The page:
60. Chang, Z. A Survey of Modern Crawler Methods. In Proceedings of the 6th International Conference on Control Engineering and Artificial Intelligence, Virtual Event Japan, 11–13 March 2022; pp. 21–28. [Google Scholar]
  61. Matta, P.; Sharma, S.; Uniyal, N. Comparative Study Of Various Scraping Tools: Pros And Cons. In Proceedings of the 2022 IEEE Delhi Section Conference (DELCON), New Delhi, India, 11–13 February 2022; pp. 1–5. [Google Scholar]
  62. Honaker, J.; Joseph, A.; King, G.; Scheve, K.; Singh, N. Amelia: A Program for Missing Data; Department of Government Harvard University: Cambridge, MA, USA, 1999. [Google Scholar]
  63. Moritz, S.; Bartz-Beielstein, T. ImputeTS: Time Series Missing Value Imputation in R. R J. 2017, 9, 207. [Google Scholar] [CrossRef]
  64. Hallam, A.; Mukherjee, D.; Chassagne, R. Multivariate Imputation via Chained Equations for Elastic Well Log Imputation and Prediction. Appl. Comput. Geosci. 2022, 14, 100083. [Google Scholar] [CrossRef]
  65. Kim, J.; Tae, D.; Seok, J. A Survey of Missing Data Imputation Using Generative Adversarial Networks. In Proceedings of the 2020 International Conference on Artificial Intelligence in Information and Communication (ICAIIC), Fukuoka, Japan, 19–21 February 2020; pp. 454–456. [Google Scholar]
  66. Rubinsteyn, A.; Feldman, S. Fancyimpute: An Imputation Library for Python. 2016. Available online: (accessed on 1 May 2023).
  67. Shiri, I.; Sheikhzadeh, P.; Ay, M.R. Deep-Fill: Deep Learning Based Sinogram Domain Gap Filling in Positron Emission Tomography. arXiv 2019, arXiv:1906.07168. [Google Scholar]
  68. Roy, R.N.; Finck, A.; Blair, G.; Tandon, H. Plant Nutrition for Food Security: A Guide for Integrated Nutrient Management; FAO Fertilizer and Plant Nutrition Bulletin: Rome, Italy, 2006; Volume 16, p. 368. [Google Scholar]
  69. Ochoa, F.B. ¿Hacia Un Modelo Agroalimentario Único? Diversidad e Identidades Espaciales En El Consumo de Alimentos En Ecuador. Tsafiqui Rev. Científica En Cienc. Soc. 2019, 10, 68–83. [Google Scholar] [CrossRef]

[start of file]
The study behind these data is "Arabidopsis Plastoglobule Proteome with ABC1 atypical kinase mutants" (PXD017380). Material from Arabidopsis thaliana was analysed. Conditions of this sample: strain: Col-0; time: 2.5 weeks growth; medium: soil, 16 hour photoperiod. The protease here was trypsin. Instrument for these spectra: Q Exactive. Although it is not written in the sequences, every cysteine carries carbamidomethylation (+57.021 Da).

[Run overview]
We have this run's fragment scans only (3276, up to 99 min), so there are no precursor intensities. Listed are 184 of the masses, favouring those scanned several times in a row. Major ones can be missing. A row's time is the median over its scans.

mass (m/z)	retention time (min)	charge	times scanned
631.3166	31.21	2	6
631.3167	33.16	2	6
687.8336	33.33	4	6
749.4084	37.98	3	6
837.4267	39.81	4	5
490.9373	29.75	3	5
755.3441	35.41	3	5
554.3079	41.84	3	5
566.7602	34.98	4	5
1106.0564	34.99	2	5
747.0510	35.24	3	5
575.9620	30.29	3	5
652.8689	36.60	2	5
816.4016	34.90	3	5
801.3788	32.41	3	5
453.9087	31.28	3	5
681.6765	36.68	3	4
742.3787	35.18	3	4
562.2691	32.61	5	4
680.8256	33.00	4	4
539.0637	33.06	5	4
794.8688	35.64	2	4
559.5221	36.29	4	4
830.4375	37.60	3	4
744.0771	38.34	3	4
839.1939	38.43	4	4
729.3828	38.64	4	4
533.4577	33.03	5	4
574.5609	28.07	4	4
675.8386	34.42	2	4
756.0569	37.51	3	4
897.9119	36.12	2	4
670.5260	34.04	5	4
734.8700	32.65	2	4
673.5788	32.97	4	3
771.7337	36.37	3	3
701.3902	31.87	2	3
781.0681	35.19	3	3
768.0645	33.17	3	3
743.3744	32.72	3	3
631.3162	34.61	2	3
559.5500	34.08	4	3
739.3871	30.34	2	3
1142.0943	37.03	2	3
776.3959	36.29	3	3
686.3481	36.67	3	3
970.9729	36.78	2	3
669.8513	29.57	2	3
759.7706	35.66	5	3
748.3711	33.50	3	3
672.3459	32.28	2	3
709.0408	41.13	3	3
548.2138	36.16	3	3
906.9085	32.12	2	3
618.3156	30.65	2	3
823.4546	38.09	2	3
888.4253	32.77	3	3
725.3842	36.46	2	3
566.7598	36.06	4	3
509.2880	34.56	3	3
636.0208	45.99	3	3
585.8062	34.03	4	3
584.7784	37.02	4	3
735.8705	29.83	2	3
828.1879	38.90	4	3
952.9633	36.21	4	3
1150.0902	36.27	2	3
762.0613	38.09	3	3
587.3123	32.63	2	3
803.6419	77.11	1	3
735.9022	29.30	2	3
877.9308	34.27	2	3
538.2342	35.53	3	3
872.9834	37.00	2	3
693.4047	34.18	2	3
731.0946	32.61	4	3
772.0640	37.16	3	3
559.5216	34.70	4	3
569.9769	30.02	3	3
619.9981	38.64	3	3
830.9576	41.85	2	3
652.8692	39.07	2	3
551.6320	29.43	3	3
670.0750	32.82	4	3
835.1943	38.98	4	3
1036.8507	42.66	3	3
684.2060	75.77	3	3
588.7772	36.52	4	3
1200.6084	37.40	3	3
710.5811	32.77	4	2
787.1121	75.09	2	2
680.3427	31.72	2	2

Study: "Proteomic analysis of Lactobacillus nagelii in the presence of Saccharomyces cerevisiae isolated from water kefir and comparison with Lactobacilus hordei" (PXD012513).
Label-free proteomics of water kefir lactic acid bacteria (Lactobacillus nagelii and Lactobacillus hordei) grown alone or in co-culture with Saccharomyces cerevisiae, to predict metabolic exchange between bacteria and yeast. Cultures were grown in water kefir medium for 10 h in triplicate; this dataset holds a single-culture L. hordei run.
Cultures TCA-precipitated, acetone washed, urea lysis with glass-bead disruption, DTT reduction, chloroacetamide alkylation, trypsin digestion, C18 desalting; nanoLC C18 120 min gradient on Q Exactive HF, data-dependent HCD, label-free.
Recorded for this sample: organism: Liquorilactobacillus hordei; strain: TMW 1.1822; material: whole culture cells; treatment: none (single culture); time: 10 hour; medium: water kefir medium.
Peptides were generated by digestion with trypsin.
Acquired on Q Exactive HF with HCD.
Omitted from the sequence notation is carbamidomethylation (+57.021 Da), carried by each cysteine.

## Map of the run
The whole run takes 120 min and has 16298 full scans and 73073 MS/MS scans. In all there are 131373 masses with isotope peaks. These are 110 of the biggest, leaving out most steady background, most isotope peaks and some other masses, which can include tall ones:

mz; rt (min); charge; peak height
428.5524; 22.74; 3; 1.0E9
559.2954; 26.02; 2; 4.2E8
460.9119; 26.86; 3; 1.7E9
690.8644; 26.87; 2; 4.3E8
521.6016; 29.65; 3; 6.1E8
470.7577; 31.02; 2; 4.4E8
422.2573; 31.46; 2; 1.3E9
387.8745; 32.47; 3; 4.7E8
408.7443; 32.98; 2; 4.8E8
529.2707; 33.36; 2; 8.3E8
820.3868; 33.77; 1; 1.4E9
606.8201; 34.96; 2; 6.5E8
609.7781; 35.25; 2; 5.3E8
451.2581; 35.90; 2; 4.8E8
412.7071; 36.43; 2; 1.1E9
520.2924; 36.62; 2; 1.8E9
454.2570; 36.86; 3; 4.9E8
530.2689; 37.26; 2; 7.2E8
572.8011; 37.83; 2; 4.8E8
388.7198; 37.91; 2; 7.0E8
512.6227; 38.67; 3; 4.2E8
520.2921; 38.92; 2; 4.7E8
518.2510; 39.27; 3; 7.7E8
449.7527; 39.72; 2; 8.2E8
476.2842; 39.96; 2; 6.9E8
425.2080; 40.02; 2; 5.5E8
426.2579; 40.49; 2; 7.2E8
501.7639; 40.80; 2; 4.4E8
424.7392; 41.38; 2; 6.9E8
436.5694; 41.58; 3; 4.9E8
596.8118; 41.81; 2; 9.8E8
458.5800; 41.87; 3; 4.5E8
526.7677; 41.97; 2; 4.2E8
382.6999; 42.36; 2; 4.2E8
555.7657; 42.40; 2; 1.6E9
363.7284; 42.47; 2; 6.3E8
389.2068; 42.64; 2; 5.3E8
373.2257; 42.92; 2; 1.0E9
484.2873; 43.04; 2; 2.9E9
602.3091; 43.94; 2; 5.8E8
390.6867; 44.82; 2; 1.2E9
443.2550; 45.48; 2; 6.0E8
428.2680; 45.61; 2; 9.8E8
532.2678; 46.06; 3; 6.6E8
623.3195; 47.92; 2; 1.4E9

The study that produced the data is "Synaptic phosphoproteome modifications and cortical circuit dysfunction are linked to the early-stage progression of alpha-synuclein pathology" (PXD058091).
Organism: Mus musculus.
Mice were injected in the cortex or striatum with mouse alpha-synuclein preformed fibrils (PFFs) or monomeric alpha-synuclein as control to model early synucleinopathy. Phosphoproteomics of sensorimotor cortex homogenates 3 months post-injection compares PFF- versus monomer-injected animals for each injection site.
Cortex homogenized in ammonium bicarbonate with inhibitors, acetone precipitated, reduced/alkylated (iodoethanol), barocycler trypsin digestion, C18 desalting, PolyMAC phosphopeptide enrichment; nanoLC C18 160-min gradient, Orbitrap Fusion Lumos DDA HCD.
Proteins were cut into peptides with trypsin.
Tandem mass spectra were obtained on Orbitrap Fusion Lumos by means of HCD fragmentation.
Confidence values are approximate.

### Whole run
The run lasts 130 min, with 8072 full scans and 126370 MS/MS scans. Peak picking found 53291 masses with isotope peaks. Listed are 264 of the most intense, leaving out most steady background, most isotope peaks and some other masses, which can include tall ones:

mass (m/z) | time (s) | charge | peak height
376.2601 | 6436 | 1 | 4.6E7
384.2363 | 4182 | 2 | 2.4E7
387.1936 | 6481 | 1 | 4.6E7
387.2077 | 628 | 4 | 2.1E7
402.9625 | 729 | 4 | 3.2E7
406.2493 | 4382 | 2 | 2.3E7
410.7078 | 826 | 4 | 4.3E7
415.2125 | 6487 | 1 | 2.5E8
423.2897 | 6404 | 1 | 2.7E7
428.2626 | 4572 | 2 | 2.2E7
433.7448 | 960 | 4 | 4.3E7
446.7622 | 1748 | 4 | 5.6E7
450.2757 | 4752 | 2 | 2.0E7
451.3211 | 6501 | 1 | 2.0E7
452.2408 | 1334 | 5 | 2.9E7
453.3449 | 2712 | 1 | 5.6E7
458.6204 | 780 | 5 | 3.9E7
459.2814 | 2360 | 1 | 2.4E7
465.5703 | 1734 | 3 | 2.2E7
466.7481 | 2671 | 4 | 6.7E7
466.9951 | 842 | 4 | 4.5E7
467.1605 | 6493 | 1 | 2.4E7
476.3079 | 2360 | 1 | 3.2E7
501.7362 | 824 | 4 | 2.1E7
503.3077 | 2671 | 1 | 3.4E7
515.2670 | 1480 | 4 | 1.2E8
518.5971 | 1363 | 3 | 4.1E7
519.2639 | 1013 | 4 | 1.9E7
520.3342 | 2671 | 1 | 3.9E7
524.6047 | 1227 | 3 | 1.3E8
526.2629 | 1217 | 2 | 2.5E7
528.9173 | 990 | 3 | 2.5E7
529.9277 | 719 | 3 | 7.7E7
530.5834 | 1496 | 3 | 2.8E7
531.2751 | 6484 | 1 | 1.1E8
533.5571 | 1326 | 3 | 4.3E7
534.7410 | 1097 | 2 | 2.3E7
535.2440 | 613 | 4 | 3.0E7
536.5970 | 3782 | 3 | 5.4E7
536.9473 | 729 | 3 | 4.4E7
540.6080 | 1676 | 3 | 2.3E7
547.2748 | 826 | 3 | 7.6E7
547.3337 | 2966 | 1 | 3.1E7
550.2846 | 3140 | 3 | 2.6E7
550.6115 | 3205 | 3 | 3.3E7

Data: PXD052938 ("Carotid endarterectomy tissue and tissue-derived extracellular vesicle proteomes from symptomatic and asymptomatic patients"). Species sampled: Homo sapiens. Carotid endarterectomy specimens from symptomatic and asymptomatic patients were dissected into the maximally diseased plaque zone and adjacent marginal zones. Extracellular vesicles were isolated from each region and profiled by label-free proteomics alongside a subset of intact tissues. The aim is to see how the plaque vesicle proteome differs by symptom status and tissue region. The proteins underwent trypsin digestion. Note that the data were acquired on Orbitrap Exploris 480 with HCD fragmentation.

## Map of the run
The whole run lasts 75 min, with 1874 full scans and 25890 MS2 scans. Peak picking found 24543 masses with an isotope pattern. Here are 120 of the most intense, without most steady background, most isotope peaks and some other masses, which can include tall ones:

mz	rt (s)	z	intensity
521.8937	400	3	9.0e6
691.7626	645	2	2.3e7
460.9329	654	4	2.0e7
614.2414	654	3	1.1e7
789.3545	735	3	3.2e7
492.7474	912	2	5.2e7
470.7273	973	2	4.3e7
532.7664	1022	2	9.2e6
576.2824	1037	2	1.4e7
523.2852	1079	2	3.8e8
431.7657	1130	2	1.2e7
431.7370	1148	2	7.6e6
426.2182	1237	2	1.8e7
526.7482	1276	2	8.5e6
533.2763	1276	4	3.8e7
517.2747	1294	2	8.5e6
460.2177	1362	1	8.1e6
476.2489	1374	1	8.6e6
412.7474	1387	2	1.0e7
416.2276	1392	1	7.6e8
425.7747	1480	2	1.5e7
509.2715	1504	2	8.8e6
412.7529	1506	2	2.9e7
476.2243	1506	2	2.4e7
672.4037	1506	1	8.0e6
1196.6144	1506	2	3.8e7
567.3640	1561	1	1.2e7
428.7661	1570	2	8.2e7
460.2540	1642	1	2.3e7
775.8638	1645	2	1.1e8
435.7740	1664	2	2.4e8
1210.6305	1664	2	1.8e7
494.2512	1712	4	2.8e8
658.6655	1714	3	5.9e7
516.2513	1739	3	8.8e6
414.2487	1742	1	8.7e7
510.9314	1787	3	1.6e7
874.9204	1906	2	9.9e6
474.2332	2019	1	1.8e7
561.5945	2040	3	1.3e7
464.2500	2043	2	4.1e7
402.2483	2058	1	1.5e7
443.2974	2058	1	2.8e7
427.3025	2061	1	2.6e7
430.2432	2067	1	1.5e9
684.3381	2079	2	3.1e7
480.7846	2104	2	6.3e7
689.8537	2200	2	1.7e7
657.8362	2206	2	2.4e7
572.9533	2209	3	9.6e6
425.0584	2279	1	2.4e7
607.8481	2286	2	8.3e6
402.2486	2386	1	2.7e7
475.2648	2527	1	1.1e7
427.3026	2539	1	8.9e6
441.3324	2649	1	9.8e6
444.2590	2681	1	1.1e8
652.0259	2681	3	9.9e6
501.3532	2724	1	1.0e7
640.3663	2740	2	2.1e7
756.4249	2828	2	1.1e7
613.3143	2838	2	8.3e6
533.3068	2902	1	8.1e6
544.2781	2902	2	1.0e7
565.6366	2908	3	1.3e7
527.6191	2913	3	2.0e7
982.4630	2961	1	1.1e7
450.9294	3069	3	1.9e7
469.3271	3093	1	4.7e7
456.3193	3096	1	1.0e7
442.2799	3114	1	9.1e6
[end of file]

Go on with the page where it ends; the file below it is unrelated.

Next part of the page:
70. de los Santos Villalobos, S. Inducción de Mutaciones: Estado Del Conocimiento En El Mejoramiento de Plantas En América Latina y El Caribe; Editorial Fontamara: Coyoacán, Mexico, 2021; ISBN 978-607-736-684-3. [Google Scholar]
  71. Garreaud, R.D.; Vuille, M.; Compagnucci, R.; Marengo, J. Present-Day South American Climate. Palaeogeogr. Palaeoclimatol. Palaeoecol. 2009, 281, 180–195. [Google Scholar] [CrossRef]
  72. Reyer, C.P.; Adams, S.; Albrecht, T.; Baarsch, F.; Boit, A.; Canales Trujillo, N.; Cartsburg, M.; Coumou, D.; Eden, A.; Fernandes, E. Climate Change Impacts in Latin America and the Caribbean and Their Implications for Development. Reg. Environ. Chang. 2017, 17, 1601–1621. [Google Scholar] [CrossRef]
  73. Blackmore, I.; Rivera, C.; Waters, W.F.; Iannotti, L.; Lesorogol, C. The Impact of Seasonality and Climate Variability on Livelihood Security in the Ecuadorian Andes. Clim. Risk Manag. 2021, 32, 100279. [Google Scholar] [CrossRef]
  74. Sanabria, J.; Carrillo, C.M.; Labat, D. Unprecedented Rainfall and Moisture Patterns during El Niño 2016 in the Eastern Pacific and Tropical Andes: Northern Perú and Ecuador. Atmosphere 2019, 10, 768. [Google Scholar] [CrossRef]
  75. Sáenz, C.; Litago, J.; Wiese, K.; Recuero, L.; Cicuéndez, V.; Palacios-Orueta, A. Drought Periods Identification in Ecuador between 2001 and 2018 Using SPEI and MODIS Data. Eng. Proc. 2021, 9, 9024. [Google Scholar] [CrossRef]
  76. Mendelsohn, R. The Impact of Climate Change on Agriculture in Developing Countries. J. Nat. Resour. Policy Res. 2009, 1, 5–19. [Google Scholar] [CrossRef]
  77. Nuccio, M.L.; Paul, M.; Bate, N.J.; Cohn, J.; Cutler, S.R. Where Are the Drought Tolerant Crops? An Assessment of More than Two Decades of Plant Biotechnology Effort in Crop Improvement. Plant Sci. 2018, 273, 110–119. [Google Scholar] [CrossRef] [PubMed]
  78. Winterbottom, R.; Reij, C.; Garrity, D.; Glover, J.; Hellums, D.; McGahuey, M.; Scherr, S. Improving Land and Water Management; World Resources Institute: Washington, DC, USA, 2013. [Google Scholar]
  79. Lipper, L.; Thornton, P.; Campbell, B.M.; Baedeker, T.; Braimoh, A.; Bwalya, M.; Caron, P.; Cattaneo, A.; Garrity, D.; Henry, K. Climate-Smart Agriculture for Food Security. Nat. Clim. Chang. 2014, 4, 1068–1072. [Google Scholar] [CrossRef]
  80. Ebi, K.L.; Schmier, J.K. A Stitch in Time: Improving Public Health Early Warning Systems for Extreme Weather Events. Epidemiol. Rev. 2005, 27, 115–121. [Google Scholar] [CrossRef] [PubMed]
  81. Restrepo, D.S.; Pérez, L.E.; López, D.M.; Vargas-Cañas, R.; Osorio-Valencia, J.S. Multi-Dimensional Dataset of Open Data and Satellite Images for Characterization of Food Security and Nutrition. Front. Nutr. 2022, 8, 796082. [Google Scholar] [CrossRef] [PubMed]
  82. UN PROCESO DE NEGOCIACION INTERGUBERNAMENTAL HACIA LA AGENDA DE DESARROLLO POST. 2015. Available online: (accessed on 20 November 2022).
  83. Portal Único de Trámites Ciudadanos Ley de Estadística|Ecuador—Guía Oficial de Trámites y Servicios. Available online: (accessed on 20 November 2022).
  84. OECD. Proceedings of the Getting Governments Organised to Deliver on the Sustainable Development Goals, New York, NY, USA, 18 July 2017; Available online: (accessed on 20 November 2022).